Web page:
Designer Skin LLC v S and L Vitamins Inc

Designer Skin, LLC v S&L Vitamins, Inc

Designer Skin, LLC v. S & L Vitamins, Inc., 560 F. Supp. 2d 811 (D. Ariz. 2008).

Facts: Designer Skin made an agreement with distributors that prohibited the selling of Skin’s products to Internet sellers. S&L sold Skin’s products on its websites after obtaining them from tanning salons, not directly from any of Skin’s distributors. S&L also displayed thumbnails of Skin’s products and identified them with Skin’s trademarks. Additionally, Skin’s trademarks were used in the metatags of S&L’s sites. For its part, S&L posted a disclaimer that it is not associated with or authorized to sell products by any tanning lotion manufacturers.

Procedural Posture: Skin filed suit claiming trademark infringement and dilution, copyright infringement, intentional interference, and unfair competition. S&L counterclaimed for unfair competition and sought declaratory judgments of noninfringement of trademark and noninterference with contract. Both parties then moved for variable degrees of summary judgment.

Issues: 1.) Is there a likelihood of consumer confusion found in the present case?
2.) Is S&L’s use of Skin’s marks protected by a nominative fair use defense?
3.) Did S&L’s use of Skins electronic renderings receive fair use protection?
4.) Did S&L cause a breach of contract with Skins and its distributors?

Reasoning: Examining trademark infringement under Playboy and its confusion factors, the court determined Skins failed to show that S&L was deceptive in its practice, in addition to finding that S&L’s site contained use of Skin’s marks to truthfully tell customers where they could find Skin’s products. The court also found that S&L never appeared near the top of any searches for the Designer Skin site. The court thus found no traditional trademark infringement. Next the court used the Welles and New Kids on the Block analyses for nominative use to find that the use of Skins’ marks were necessary to use for some extent sans a substitute. Furthermore, Skins provided no support that S&L did anything to suggest sponsorship by Skins. Thus, the court again found against Skins. Next the court examined the fair use factors of 17 USC §107 to find that although S&L’s use was minimally transformative, the use was also only indirectly commercial. Then the court found that the renderings were designed for the functional purpose of selling products and were published on the Internet before copying. The court then found that S&L copied the entire work and used it for the purpose Skins had made it for. Finally with Skins’ concession that the market for the copyright work of the images was not damaged by S&L’s use, the court balanced the factors together and determined this issue could go to trial. Finally, the court determined that no reasonable jury would conclude that S&L had induced or caused Skins’ distributors to breach the distribution agreement.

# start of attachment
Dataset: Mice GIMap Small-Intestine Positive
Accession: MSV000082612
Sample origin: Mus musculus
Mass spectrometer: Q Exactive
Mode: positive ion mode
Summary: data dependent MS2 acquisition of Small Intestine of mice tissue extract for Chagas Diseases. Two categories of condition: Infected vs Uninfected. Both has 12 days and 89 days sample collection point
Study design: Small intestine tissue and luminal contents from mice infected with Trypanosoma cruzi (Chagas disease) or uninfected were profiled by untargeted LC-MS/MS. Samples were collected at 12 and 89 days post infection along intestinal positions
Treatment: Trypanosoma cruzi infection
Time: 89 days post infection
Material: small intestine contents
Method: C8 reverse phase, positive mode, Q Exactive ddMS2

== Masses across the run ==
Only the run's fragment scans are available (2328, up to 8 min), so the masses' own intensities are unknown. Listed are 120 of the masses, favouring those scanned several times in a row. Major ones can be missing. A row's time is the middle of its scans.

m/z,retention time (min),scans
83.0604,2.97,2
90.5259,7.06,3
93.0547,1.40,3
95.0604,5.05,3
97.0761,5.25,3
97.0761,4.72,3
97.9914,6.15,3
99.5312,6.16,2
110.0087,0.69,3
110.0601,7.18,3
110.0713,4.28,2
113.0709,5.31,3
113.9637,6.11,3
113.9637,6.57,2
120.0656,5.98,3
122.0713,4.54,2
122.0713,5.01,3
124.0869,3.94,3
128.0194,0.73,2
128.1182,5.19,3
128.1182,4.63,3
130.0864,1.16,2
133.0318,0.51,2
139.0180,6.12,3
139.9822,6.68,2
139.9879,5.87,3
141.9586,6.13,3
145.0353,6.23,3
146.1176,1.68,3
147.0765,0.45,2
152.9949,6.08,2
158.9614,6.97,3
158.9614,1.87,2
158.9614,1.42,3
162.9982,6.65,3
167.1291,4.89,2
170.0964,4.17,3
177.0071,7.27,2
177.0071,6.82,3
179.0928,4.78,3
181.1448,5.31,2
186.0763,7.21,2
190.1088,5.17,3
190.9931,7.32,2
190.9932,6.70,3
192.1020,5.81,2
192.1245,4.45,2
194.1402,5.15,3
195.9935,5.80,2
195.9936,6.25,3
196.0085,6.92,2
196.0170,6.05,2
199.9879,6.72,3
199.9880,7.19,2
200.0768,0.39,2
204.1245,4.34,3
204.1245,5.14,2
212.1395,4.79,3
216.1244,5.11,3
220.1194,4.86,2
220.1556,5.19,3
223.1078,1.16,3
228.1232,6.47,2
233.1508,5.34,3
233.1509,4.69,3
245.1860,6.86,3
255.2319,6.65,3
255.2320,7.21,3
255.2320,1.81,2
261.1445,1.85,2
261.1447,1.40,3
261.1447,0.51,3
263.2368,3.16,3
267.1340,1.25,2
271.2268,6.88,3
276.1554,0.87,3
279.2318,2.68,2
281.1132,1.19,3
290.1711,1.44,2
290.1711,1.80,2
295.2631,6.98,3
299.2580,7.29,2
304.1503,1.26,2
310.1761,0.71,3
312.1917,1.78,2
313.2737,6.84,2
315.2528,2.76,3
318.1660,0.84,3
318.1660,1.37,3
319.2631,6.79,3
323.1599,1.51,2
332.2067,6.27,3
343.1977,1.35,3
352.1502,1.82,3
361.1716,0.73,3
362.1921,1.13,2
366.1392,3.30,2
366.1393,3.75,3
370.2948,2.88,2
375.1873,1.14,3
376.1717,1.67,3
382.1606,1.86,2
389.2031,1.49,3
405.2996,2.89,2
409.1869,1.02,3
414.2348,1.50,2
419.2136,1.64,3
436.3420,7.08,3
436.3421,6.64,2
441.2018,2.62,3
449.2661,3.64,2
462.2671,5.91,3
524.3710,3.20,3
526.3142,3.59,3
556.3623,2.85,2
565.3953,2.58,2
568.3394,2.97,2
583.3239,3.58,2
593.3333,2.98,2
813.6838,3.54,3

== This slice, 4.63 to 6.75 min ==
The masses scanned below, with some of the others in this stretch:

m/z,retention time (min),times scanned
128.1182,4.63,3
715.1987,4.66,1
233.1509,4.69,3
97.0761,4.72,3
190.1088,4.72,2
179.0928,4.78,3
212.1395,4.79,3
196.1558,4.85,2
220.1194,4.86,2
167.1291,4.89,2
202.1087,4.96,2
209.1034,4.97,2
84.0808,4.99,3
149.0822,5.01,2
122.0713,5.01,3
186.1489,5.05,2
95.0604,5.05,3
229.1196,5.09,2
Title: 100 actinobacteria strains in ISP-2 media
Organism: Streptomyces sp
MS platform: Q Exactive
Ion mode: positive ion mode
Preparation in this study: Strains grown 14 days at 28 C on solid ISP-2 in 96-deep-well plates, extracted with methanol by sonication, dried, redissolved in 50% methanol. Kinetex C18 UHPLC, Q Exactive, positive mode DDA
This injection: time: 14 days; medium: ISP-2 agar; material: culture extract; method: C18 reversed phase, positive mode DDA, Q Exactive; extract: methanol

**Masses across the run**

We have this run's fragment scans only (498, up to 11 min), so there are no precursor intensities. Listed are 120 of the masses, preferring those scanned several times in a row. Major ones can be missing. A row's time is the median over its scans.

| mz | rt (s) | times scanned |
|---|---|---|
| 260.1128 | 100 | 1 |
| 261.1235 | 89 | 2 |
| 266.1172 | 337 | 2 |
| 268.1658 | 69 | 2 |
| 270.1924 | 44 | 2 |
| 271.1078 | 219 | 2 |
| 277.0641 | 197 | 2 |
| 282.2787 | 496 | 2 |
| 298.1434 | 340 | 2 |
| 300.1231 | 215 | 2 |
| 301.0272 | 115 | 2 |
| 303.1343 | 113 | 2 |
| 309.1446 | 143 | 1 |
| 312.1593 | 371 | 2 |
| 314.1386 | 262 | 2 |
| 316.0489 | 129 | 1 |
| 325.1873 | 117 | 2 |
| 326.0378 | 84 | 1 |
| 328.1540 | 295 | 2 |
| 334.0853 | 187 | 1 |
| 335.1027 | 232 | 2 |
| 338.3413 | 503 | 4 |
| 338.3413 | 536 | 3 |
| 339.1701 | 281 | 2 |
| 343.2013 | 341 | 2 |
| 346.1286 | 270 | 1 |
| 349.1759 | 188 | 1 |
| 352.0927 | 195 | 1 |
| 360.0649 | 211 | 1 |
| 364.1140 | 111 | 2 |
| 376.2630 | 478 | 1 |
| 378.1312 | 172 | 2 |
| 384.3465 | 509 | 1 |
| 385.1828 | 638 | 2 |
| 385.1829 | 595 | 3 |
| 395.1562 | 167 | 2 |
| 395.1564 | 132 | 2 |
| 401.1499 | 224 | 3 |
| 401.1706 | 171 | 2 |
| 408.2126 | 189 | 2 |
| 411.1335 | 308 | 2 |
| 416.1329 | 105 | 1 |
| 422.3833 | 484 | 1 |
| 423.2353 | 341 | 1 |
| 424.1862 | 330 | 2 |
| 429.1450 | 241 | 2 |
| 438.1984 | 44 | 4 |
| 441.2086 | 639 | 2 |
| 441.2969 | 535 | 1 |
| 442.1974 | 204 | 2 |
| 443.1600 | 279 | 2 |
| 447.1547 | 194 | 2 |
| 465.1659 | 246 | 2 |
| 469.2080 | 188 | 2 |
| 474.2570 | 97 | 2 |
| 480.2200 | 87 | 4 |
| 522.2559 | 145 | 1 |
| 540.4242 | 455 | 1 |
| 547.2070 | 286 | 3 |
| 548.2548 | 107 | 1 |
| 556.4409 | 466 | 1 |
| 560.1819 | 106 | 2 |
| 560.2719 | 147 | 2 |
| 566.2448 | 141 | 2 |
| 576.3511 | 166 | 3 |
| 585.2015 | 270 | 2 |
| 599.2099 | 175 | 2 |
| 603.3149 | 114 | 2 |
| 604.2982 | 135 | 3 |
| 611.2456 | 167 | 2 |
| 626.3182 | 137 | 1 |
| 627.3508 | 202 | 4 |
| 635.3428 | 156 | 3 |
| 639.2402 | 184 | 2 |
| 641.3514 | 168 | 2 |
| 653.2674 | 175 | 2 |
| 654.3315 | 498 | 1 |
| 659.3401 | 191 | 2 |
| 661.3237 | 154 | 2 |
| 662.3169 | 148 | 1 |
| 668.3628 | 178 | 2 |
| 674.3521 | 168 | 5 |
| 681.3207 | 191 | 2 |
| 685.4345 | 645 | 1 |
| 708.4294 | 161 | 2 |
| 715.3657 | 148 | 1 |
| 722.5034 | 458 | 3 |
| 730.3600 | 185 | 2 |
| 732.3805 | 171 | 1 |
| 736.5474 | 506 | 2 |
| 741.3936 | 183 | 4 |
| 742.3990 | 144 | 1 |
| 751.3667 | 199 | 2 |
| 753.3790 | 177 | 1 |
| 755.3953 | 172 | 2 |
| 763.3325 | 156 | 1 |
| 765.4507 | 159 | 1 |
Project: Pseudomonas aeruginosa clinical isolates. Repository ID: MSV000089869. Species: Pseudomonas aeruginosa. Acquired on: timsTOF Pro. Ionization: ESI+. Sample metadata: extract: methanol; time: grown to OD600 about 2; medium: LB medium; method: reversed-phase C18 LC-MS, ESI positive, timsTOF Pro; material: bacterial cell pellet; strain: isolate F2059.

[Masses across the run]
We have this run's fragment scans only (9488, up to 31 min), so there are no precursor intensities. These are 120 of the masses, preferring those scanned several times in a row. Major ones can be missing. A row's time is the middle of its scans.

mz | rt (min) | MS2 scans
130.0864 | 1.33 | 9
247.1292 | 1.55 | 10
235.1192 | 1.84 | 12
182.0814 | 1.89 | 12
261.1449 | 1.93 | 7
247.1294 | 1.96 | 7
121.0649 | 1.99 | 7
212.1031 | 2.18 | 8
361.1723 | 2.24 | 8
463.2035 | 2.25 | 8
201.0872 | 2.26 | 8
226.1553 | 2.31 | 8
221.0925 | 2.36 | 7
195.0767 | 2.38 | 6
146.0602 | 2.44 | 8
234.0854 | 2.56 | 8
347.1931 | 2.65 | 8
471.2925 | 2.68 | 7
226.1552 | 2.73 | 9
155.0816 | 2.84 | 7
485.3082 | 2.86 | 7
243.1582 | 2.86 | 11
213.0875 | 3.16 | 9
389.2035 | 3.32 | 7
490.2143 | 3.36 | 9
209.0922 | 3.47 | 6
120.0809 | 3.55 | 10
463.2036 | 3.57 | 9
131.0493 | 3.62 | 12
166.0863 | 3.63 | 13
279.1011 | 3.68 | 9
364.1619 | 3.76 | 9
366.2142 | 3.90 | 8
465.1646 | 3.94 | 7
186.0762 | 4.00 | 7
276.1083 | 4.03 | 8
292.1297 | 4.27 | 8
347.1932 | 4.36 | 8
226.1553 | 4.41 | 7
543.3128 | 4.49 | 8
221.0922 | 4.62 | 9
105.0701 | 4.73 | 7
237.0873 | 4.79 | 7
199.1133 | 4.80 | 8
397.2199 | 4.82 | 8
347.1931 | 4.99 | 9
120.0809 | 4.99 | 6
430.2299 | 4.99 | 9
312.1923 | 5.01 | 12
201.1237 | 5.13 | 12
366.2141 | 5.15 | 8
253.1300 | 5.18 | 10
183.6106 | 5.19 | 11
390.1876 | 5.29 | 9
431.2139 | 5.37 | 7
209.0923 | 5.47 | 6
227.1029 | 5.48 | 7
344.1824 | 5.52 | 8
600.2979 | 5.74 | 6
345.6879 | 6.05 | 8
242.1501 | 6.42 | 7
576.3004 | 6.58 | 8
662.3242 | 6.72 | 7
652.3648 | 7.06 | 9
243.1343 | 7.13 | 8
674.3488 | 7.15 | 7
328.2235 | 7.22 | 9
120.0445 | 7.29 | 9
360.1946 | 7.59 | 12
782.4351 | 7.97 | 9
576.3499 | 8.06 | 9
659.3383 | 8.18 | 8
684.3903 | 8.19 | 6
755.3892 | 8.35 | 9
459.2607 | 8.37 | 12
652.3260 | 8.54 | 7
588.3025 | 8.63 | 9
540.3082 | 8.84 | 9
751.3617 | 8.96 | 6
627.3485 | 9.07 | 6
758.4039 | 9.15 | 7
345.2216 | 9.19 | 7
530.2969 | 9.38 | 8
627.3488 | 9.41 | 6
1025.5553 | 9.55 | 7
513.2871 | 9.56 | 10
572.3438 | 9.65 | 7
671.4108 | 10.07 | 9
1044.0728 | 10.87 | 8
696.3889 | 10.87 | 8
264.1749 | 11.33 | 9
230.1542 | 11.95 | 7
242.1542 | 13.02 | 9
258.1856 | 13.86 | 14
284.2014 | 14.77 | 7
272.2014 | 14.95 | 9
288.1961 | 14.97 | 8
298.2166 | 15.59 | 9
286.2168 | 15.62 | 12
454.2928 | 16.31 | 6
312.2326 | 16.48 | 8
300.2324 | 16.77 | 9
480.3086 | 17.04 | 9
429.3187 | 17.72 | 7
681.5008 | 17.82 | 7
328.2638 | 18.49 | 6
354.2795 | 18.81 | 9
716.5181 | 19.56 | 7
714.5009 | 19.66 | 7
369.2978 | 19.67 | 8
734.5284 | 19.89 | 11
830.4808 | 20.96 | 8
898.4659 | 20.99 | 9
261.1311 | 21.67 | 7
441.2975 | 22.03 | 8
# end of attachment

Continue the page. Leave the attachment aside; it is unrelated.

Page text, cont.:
Holding: The court granted summary to S&L on all claims except the claims for copyright infringement and unfair competition(which was allowed to proceed due to its association with the allowed copyright infringement claim).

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